September 22, 2013
Fryers... Broilers... and Detroit barbecue ribs!
That’s the bridge from “House of Blue Lights” by Don Kaye and Freddie Slack. I’m used to hearing it performed by Asleep at the Wheel, and back in the day when Diane and I used to hear them at a roadhouse called “The Hall of Fame” people would pack the floor two-stepping to the Texas swing beat. The bridge line is where all the food is in “House of Blue Lights” and the “Detroit barbecue ribs” lyric is perfect for plumbing the magnificent lower range of Ray Benson’s baritone. The rest of the song is (appropriately) about dancing. Despite the fryers, broilers and Detroit barbecue ribs that seem to be a major attraction, the verse continues to advise listeners “but the treat of treat is when they serve up those fine eight beats.”
Now there is a bit of a controversy here, as some transcriptions indicate that the lyric is “egg beats” rather than “eight beats”. I think this just testifies to the way that food overrides dancing in fixing the larger hermeneutic frame for making sense of this highly rhythmic little ditty for many listeners. It’s the infectious beat that carries the dancing subtext to our feet, so why not go with the stomach as far as the main message is concerned? However, in the spirit of accuracy that is the enduring spirit of the Thornapple Blog (!?!) I would lean to the “eights” rather than the “eggs”. After all, the first verse tells us to alternately pull up our boots or jeans (depending on who’s singing) and truck on down to that knocked-out joint at the edge of town. We are then advised “There’s an eight beat combo that just won’t quit. Keep on walkin’ ‘til you see a blue light lit.” So I think that Messrs. Kaye and Slack have signaled the dancing theme pretty clearly right up front.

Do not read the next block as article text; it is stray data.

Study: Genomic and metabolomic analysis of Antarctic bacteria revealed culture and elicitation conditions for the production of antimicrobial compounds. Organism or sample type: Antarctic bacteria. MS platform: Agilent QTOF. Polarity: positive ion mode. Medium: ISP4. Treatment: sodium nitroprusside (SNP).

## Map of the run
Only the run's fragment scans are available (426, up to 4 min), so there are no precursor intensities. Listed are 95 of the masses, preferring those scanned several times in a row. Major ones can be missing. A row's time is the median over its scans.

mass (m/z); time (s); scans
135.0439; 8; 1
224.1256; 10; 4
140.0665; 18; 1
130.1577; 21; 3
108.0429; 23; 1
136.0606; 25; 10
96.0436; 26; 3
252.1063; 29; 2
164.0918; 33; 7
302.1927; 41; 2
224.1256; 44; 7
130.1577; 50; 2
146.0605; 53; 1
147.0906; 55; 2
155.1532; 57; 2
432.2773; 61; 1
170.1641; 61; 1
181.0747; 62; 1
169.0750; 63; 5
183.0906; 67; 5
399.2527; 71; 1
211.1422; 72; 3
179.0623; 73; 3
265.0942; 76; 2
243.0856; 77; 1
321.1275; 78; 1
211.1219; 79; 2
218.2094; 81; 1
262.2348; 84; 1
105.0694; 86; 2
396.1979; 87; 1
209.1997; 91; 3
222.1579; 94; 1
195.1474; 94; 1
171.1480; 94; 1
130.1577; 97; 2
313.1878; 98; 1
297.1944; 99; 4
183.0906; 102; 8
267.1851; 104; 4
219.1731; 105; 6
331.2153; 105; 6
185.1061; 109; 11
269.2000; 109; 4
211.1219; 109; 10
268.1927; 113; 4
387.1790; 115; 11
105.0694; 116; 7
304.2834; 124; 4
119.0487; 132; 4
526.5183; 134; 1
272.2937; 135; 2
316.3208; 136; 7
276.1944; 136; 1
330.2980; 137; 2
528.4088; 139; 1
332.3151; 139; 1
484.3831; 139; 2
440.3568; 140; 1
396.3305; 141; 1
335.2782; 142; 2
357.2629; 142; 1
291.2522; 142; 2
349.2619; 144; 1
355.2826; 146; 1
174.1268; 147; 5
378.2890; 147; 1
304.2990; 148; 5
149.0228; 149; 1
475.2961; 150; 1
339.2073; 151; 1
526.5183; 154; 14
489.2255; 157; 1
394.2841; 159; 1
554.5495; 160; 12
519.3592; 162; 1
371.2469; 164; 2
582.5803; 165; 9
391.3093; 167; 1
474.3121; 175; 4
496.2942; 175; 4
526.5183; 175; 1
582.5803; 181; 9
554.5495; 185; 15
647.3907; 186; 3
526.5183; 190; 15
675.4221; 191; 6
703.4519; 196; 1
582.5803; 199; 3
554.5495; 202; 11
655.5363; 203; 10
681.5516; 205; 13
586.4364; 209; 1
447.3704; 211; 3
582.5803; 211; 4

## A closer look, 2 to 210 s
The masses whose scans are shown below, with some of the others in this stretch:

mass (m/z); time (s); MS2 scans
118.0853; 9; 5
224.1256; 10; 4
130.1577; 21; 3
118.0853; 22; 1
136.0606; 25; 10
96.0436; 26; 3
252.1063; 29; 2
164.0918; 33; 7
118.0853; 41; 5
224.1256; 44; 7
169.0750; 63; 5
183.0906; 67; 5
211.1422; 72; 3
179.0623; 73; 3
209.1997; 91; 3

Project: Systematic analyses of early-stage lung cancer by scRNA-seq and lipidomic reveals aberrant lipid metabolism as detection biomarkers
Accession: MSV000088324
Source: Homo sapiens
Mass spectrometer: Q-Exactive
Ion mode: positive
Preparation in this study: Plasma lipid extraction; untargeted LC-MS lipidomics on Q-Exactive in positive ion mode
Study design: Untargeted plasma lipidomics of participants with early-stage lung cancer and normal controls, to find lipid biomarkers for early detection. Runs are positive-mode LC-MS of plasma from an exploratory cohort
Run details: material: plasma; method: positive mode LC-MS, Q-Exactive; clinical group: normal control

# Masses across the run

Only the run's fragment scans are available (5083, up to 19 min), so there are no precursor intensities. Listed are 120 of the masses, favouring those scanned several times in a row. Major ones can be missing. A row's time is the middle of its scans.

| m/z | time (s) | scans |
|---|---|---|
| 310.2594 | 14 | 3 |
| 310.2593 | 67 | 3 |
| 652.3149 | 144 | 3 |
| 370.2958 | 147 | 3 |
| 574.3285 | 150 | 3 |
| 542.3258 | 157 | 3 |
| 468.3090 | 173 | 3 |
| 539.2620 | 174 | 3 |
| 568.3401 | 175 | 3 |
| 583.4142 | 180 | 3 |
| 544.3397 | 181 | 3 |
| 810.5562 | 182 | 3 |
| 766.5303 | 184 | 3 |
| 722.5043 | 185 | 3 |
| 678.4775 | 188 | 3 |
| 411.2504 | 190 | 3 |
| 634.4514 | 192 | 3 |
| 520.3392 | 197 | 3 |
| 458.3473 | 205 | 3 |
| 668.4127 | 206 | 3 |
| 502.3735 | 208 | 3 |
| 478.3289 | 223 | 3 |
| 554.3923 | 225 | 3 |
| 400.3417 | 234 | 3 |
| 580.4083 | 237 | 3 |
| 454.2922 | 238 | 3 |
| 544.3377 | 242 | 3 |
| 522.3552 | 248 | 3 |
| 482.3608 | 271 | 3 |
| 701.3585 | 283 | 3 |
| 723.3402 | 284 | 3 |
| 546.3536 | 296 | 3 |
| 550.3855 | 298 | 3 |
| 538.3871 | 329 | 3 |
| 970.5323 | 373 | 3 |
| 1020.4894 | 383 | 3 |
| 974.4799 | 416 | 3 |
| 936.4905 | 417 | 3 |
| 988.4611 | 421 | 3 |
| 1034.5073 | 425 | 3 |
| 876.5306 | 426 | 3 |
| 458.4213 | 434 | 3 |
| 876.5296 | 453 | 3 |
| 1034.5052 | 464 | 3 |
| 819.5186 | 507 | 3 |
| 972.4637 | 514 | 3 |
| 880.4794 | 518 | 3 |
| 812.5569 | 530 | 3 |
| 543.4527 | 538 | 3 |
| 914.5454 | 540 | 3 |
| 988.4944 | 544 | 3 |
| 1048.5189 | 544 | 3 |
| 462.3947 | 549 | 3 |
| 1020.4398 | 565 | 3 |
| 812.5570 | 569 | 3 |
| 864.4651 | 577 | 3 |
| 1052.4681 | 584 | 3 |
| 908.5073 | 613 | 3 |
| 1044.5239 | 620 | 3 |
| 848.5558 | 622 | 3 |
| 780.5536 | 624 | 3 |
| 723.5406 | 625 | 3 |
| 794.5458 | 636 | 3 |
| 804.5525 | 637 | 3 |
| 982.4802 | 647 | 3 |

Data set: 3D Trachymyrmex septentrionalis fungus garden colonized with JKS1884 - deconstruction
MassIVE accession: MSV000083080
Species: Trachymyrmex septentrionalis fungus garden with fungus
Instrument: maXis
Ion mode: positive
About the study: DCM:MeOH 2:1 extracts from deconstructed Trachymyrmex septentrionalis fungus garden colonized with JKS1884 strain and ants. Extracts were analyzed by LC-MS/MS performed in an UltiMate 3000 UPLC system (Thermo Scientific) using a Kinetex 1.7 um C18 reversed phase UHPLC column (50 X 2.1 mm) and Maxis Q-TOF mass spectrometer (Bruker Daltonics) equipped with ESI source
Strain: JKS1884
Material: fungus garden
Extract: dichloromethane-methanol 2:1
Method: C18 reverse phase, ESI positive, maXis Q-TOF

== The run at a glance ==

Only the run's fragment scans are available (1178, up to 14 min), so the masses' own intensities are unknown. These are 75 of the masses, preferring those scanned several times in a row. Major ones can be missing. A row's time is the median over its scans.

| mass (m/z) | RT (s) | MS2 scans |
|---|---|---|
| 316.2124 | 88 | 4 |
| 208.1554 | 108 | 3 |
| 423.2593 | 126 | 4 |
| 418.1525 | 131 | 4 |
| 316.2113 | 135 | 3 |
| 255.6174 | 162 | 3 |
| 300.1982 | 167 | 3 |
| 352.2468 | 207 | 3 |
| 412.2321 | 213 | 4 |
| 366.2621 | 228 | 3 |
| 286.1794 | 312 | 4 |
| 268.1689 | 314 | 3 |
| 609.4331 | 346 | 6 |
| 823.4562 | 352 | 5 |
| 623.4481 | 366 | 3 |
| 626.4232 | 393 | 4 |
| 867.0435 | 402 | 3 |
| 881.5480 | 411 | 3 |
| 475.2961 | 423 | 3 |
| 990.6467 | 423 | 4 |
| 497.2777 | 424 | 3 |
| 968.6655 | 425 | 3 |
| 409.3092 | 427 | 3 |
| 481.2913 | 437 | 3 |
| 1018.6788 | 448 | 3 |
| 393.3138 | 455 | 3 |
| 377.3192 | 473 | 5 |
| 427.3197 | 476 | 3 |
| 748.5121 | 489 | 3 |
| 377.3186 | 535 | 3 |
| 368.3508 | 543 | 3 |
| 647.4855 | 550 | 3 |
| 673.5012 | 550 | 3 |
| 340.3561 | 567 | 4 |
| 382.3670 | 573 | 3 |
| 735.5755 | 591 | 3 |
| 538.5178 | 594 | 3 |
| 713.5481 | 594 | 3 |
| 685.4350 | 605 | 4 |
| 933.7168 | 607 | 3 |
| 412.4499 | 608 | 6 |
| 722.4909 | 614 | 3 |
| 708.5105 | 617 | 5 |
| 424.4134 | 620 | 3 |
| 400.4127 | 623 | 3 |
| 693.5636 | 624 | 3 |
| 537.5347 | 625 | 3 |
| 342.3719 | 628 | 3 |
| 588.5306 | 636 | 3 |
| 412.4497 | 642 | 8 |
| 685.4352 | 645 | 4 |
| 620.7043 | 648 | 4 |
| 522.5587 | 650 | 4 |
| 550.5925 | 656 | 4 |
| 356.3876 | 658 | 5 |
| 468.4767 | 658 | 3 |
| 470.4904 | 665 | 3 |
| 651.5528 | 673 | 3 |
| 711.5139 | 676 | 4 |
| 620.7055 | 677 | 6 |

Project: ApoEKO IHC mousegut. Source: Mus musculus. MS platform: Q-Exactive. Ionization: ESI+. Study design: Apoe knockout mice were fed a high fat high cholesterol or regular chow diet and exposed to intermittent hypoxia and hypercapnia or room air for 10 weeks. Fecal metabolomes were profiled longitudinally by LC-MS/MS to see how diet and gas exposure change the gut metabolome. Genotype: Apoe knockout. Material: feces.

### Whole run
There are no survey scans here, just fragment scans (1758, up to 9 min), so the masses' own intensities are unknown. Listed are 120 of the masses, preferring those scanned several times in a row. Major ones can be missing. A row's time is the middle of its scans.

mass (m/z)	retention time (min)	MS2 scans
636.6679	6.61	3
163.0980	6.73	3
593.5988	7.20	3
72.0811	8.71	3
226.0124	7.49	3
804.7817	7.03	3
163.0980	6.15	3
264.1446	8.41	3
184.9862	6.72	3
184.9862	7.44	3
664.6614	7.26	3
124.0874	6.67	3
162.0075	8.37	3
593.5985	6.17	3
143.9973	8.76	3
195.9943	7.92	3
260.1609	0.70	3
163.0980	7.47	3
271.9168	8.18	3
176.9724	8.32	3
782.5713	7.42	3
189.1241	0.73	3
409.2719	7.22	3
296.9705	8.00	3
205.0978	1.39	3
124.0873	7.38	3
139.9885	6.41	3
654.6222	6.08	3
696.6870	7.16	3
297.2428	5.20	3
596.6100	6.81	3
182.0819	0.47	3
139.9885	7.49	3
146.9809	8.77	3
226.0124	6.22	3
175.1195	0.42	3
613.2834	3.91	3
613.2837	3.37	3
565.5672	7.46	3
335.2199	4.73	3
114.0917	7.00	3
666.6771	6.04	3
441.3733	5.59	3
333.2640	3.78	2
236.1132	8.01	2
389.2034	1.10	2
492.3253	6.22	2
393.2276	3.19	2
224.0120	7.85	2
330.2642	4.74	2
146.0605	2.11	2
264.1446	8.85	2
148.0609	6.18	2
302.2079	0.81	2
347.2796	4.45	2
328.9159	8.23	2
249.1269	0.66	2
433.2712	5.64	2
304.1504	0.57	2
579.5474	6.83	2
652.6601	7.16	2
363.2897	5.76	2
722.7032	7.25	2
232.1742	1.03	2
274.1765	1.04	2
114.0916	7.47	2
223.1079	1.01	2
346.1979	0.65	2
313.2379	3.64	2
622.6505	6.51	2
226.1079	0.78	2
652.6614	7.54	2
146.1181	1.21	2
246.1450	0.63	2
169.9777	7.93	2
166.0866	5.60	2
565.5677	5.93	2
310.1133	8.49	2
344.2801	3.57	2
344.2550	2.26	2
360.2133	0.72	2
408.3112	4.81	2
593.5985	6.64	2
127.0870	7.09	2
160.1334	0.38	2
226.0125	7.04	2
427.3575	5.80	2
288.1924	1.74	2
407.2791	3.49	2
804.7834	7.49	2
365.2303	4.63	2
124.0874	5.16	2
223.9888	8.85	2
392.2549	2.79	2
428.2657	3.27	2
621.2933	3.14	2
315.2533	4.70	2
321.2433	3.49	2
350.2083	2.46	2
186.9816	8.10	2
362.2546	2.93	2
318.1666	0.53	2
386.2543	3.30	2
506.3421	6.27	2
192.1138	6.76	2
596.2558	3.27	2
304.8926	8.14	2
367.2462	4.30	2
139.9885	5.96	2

And being of the over sixty persuasion as noted last week, I have to say that I am overwhelmingly taken by the idea of walking down to a knocked out shack at the edge of town, notable for its fryers, broilers and Detroit barbecue ribs, and recognizable merely by the “blue light lit.” I admit that it’s pure nostalgia, but it sure beats heading to Appleby’s for the early bird special. There’s no reason why a food song can’t also be good to dance to, after all.
Although I associate “House of Blue Light” with Ray Benson, the song has apparently been covered by just about everyone—Chuck Berry, George Thorogood, the Andrews Sisters. Billy Joel does his own tune by the same name, but despite the fact that the love interest in his version “don’t mind makin’ breakfast in the morning”, I don’t really think it’s a food song. While Joel goes for tawdry sex, the Kaye and Slack version is more wholesome (if not also frank about the full range of bodily pleasures). The original (I presume) is the one recorded by Freddie Slack’s band back in 1945 with Ella Mae Morse doing the vocals. Freddie and Ella Mae banter for a while at the outset about where to spend the evening. Although Ella Mae is mainly taken by the “fine eight beats”, I also get the sense that she’s keen on getting Freddie to spring for some of those fryers, broilers and Detroit barbecue ribs.
And that’s why the “House of Blue Light” is a food song.
Paul B. Thompson is the W.K. Kellogg Professor of Agricultural, Food and Community Ethics at Michigan State University